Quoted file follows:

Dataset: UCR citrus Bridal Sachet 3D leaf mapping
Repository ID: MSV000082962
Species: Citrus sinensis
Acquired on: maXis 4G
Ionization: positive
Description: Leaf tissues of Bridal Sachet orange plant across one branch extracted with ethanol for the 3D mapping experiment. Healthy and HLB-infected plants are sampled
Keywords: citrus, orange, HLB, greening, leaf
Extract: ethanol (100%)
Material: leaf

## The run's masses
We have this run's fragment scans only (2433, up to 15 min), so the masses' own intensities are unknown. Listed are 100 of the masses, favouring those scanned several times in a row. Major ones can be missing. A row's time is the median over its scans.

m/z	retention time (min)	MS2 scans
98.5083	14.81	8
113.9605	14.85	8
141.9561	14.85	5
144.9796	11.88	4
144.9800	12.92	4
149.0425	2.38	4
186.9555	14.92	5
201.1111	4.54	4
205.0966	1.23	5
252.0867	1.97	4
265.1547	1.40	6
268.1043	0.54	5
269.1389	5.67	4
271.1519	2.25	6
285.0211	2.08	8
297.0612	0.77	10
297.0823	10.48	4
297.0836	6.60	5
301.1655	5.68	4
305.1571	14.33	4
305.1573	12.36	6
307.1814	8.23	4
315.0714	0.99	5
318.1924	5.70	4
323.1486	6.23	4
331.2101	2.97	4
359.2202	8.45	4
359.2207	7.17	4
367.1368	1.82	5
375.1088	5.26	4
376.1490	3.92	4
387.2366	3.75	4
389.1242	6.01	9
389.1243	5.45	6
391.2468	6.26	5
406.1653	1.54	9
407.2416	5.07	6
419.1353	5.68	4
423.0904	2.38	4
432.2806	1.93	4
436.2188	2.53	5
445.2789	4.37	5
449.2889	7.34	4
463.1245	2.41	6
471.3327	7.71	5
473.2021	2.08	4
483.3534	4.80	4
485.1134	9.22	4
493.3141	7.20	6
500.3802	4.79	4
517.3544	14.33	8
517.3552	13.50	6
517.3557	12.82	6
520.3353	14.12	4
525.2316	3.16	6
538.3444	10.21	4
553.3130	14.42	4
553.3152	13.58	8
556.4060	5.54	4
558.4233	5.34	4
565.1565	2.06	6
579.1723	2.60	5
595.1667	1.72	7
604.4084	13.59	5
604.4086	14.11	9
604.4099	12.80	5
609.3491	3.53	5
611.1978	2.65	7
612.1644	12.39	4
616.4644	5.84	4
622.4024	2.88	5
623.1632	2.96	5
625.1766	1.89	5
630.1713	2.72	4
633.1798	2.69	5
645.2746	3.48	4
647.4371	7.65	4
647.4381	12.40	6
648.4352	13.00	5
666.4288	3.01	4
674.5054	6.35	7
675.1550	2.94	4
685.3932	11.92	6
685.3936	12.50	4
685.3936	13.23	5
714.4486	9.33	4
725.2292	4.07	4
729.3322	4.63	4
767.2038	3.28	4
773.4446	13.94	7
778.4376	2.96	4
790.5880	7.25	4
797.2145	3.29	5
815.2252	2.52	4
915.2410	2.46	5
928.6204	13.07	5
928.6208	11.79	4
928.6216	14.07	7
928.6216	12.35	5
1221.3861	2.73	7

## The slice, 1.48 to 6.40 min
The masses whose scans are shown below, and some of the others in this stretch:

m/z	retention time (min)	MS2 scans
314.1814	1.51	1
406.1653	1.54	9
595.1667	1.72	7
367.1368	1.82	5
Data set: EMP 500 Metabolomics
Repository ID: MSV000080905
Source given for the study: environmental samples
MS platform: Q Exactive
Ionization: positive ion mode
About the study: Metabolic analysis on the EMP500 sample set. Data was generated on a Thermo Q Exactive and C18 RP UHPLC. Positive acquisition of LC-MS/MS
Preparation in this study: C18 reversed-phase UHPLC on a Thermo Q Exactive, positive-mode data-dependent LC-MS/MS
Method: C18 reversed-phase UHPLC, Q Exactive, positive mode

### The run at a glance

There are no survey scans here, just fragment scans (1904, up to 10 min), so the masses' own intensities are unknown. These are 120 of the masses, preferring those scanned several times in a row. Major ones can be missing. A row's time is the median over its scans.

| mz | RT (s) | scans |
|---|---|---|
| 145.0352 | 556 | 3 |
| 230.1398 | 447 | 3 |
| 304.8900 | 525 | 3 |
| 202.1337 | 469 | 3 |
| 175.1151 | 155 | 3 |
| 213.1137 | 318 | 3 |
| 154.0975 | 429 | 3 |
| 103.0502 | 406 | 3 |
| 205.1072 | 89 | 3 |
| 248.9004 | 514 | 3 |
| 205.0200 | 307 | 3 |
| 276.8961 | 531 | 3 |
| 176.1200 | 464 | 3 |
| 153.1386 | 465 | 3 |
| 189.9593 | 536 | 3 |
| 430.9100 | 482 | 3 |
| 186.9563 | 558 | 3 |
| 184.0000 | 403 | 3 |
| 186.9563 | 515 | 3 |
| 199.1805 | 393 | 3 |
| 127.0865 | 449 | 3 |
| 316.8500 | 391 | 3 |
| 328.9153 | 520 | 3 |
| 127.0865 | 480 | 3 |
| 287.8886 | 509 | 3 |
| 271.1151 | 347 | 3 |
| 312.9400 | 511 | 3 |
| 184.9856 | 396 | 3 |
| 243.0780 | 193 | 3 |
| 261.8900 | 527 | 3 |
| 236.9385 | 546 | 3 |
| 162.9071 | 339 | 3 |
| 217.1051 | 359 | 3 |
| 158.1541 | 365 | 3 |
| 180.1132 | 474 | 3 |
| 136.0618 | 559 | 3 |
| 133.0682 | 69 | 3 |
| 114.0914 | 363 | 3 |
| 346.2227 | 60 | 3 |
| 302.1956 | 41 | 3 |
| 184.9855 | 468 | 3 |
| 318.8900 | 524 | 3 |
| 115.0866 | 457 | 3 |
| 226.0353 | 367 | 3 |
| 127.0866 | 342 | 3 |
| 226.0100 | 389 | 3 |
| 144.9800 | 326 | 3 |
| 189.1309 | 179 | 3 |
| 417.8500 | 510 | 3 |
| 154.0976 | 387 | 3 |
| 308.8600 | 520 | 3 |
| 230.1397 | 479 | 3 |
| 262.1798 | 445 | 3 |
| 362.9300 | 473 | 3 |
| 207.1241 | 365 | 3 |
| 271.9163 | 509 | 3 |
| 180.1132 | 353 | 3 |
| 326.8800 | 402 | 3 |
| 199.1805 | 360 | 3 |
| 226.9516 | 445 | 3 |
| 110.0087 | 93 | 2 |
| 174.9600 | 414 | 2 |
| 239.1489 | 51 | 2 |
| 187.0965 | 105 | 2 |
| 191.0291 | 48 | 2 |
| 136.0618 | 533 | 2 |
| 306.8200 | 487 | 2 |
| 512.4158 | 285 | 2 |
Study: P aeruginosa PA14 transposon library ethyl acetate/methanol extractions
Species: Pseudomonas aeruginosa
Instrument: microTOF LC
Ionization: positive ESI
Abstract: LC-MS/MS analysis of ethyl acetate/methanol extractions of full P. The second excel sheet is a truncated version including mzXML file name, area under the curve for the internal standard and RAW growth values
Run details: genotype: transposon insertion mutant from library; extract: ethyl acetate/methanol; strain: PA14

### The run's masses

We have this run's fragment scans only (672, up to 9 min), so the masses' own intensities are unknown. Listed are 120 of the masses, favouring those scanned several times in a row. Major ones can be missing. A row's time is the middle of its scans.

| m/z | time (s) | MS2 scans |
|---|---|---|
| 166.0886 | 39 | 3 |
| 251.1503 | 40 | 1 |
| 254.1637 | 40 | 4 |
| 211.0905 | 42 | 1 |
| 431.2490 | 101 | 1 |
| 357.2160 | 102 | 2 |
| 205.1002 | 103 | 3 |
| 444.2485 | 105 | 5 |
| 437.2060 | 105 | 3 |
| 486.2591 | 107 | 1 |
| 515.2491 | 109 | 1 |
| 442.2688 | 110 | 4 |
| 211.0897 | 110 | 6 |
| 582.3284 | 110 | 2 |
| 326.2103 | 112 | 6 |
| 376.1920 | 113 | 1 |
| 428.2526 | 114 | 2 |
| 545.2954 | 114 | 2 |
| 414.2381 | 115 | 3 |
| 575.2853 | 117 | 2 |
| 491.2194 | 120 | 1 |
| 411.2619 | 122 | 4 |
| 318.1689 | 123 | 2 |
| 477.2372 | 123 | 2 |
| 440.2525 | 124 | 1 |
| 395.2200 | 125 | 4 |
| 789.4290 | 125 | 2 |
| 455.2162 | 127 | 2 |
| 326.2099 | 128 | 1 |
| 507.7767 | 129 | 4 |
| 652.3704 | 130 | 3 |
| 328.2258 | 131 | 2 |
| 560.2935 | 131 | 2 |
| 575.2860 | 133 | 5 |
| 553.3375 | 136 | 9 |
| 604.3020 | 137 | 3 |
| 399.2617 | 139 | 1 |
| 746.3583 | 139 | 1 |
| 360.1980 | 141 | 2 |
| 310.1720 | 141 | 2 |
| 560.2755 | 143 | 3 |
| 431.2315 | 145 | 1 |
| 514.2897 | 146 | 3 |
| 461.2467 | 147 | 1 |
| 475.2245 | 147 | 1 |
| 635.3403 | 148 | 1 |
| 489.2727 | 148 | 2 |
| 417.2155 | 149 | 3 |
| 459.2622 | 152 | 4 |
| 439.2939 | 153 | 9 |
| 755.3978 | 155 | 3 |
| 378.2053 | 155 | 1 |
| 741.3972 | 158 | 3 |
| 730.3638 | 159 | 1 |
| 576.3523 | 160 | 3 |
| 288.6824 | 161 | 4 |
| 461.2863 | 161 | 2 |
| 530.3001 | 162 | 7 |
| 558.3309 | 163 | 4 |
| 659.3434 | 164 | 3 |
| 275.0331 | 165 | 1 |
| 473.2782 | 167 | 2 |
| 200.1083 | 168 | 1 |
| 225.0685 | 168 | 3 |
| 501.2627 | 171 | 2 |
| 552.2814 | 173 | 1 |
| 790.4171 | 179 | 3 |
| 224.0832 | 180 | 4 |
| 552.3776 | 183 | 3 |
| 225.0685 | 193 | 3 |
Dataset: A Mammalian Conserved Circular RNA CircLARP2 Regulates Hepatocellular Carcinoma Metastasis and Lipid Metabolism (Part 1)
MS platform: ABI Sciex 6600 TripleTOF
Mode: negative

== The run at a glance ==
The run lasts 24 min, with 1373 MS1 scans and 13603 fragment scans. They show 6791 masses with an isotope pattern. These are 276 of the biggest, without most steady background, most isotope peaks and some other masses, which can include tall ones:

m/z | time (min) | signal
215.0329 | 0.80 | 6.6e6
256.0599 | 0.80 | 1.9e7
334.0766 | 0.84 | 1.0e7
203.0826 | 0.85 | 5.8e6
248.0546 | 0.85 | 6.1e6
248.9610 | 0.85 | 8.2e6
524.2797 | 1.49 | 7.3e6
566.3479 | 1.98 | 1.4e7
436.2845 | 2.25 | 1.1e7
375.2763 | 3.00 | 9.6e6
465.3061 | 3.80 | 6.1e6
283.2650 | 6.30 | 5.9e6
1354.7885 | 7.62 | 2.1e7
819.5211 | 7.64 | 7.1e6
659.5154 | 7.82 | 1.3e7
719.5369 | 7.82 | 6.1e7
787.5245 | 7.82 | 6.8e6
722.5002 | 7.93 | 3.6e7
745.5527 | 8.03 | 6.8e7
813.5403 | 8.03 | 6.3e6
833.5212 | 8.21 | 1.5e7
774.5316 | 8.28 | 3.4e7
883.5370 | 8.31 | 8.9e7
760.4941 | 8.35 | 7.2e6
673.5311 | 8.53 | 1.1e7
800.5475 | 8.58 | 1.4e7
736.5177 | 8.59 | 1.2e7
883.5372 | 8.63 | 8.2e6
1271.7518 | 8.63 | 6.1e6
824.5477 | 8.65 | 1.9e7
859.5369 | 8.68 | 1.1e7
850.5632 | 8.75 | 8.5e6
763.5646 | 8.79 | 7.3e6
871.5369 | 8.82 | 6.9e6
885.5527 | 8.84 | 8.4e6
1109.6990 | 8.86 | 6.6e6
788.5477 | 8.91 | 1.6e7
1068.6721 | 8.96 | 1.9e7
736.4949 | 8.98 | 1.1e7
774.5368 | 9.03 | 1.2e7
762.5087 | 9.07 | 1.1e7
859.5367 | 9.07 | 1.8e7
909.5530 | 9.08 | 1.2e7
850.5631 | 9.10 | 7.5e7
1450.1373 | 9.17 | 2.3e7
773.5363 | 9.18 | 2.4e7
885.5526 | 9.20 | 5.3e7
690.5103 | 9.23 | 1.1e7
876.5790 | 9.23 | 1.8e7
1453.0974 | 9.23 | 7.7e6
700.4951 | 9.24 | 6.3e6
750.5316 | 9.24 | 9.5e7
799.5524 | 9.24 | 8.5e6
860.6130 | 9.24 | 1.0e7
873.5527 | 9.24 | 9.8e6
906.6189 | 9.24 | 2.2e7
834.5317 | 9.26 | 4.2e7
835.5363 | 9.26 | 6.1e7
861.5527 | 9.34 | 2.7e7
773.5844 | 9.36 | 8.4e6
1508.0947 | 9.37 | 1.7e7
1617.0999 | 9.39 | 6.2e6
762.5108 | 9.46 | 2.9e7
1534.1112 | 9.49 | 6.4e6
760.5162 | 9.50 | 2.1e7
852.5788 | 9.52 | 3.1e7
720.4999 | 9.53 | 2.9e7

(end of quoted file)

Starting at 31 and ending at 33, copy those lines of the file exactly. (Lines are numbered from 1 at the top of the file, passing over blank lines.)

301.1655	5.68	4
305.1571	14.33	4
305.1573	12.36	6